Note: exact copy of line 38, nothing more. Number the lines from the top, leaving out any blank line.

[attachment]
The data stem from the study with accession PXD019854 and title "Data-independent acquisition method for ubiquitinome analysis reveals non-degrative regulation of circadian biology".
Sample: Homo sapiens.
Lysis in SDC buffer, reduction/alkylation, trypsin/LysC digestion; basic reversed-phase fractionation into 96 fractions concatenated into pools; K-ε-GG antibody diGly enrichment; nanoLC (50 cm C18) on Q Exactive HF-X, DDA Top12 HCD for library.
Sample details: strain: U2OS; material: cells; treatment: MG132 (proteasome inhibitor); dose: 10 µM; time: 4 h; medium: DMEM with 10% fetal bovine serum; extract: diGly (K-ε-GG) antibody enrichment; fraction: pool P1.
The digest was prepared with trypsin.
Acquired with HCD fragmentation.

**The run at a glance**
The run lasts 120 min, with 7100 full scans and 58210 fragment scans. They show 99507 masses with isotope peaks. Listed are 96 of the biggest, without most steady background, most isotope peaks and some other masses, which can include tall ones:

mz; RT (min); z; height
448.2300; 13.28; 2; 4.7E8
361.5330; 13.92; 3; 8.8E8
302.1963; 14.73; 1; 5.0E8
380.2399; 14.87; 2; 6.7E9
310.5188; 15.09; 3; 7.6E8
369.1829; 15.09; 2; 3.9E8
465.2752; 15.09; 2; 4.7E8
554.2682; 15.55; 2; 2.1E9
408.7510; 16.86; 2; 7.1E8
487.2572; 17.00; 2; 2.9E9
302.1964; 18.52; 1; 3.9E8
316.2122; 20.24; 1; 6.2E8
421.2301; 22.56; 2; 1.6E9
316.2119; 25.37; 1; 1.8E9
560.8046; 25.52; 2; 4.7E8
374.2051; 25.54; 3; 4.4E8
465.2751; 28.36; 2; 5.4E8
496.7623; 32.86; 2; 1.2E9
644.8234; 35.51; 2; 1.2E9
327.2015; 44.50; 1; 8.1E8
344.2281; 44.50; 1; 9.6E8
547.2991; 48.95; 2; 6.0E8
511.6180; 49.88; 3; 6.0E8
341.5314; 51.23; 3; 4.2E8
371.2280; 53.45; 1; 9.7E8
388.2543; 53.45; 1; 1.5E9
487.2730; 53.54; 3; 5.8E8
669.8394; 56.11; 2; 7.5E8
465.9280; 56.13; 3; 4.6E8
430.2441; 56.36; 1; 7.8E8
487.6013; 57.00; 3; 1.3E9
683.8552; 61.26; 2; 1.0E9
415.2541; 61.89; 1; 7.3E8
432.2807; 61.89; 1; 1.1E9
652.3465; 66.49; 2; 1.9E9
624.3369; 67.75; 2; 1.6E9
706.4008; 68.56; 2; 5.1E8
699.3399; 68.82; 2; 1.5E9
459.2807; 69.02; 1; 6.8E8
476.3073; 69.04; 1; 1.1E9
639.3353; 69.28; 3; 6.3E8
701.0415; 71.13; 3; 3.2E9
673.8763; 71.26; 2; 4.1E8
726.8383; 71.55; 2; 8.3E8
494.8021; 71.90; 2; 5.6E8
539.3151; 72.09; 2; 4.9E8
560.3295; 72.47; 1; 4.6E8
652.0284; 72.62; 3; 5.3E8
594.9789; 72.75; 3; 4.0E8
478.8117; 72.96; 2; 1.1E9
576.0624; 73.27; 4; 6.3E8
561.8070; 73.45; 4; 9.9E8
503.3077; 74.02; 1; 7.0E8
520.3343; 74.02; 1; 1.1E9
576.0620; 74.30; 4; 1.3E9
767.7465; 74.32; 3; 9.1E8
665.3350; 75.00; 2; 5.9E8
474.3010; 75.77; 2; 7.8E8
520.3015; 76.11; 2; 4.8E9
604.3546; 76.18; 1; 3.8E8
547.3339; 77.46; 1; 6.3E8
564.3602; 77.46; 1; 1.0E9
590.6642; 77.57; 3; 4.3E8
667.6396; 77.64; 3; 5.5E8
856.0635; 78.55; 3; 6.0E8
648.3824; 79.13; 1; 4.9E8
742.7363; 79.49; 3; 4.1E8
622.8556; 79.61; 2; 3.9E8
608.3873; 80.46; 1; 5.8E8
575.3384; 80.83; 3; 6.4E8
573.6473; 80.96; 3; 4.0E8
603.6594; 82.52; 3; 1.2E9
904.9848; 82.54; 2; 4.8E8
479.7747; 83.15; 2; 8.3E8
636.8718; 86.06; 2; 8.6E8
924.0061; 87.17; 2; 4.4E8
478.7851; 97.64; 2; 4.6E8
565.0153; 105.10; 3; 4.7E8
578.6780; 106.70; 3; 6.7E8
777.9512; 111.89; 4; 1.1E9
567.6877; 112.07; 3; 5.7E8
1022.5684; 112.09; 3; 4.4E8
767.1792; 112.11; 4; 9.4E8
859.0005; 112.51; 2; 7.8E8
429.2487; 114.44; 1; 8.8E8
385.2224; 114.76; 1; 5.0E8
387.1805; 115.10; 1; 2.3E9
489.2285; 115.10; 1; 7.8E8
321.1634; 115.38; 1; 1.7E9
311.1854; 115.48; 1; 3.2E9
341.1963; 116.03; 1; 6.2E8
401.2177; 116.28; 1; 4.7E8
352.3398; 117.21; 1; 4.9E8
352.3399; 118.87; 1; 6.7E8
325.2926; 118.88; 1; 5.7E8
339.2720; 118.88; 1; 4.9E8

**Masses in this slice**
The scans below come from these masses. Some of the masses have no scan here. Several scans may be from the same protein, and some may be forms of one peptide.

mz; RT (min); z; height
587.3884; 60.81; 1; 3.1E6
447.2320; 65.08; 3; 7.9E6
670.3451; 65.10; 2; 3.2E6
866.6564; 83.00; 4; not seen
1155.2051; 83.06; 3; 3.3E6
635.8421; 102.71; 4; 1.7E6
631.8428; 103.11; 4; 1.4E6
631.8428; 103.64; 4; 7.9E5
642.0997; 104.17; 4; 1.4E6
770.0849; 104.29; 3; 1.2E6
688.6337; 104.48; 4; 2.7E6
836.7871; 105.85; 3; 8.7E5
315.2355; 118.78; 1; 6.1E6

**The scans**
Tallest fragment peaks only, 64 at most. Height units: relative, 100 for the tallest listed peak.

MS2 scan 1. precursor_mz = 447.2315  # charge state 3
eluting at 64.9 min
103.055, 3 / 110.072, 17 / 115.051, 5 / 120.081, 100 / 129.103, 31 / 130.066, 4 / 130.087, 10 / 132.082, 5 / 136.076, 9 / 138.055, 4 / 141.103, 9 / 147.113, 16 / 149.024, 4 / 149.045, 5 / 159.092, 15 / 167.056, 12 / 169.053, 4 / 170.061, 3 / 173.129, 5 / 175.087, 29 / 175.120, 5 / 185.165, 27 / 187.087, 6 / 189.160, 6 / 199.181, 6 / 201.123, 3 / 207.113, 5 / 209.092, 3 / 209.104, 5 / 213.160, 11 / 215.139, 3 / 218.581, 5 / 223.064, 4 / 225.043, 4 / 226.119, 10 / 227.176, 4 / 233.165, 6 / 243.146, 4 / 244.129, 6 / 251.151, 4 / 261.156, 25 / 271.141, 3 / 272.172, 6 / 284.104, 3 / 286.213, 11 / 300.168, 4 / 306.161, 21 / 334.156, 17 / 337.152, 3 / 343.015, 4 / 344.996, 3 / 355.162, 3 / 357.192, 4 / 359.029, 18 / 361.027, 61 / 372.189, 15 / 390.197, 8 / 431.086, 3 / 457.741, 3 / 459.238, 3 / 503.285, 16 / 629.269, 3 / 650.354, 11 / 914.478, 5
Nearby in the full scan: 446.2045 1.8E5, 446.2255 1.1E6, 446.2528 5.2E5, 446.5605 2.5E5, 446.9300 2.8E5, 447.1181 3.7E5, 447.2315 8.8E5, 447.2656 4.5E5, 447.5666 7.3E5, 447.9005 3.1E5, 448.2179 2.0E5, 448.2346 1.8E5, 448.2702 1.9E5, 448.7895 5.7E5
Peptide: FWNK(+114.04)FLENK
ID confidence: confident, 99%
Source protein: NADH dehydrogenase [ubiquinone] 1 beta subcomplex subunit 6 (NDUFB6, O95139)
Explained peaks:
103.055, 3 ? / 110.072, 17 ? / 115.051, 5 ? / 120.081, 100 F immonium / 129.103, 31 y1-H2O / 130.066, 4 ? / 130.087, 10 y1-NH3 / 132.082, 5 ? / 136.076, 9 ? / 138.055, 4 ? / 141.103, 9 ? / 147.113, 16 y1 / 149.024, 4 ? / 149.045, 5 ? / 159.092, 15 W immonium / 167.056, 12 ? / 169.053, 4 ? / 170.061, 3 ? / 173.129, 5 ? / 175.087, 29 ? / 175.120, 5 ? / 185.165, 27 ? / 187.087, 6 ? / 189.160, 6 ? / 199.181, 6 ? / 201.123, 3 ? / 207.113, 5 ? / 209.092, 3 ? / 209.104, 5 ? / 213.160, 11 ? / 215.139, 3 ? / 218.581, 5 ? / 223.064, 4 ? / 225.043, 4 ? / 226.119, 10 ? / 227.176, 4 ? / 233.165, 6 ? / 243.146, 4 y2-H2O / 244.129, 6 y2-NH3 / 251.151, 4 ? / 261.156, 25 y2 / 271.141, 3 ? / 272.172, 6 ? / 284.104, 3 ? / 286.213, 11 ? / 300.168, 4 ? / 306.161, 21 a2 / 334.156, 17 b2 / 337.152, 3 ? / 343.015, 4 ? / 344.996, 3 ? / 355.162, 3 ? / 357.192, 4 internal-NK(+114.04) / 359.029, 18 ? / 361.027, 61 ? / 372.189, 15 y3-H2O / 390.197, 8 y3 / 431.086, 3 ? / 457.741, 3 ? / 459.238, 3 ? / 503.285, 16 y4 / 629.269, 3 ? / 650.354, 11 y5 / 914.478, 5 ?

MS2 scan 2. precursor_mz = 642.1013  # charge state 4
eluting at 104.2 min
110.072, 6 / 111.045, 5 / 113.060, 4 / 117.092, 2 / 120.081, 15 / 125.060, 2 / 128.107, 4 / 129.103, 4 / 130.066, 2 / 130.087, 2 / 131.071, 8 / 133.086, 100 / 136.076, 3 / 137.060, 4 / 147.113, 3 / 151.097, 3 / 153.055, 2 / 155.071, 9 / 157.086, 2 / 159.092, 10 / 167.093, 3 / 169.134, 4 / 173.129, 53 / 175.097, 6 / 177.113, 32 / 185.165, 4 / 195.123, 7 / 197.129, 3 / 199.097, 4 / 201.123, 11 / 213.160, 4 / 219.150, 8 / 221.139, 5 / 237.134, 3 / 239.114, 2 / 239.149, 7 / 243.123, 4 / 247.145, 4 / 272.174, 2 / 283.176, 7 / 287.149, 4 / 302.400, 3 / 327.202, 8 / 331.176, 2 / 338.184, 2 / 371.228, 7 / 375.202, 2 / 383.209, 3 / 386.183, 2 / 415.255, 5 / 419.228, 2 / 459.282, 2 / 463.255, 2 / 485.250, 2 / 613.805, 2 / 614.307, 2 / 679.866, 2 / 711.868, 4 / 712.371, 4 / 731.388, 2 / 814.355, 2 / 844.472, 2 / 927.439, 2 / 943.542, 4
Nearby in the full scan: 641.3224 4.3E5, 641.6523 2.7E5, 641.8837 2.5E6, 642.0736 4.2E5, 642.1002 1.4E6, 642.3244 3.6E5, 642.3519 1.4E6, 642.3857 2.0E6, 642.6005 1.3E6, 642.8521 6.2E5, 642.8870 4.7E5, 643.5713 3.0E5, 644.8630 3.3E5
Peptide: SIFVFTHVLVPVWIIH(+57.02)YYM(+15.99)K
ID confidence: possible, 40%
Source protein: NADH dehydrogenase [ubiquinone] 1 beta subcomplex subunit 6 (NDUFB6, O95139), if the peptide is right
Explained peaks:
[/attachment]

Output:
465.9280; 56.13; 3; 4.6E8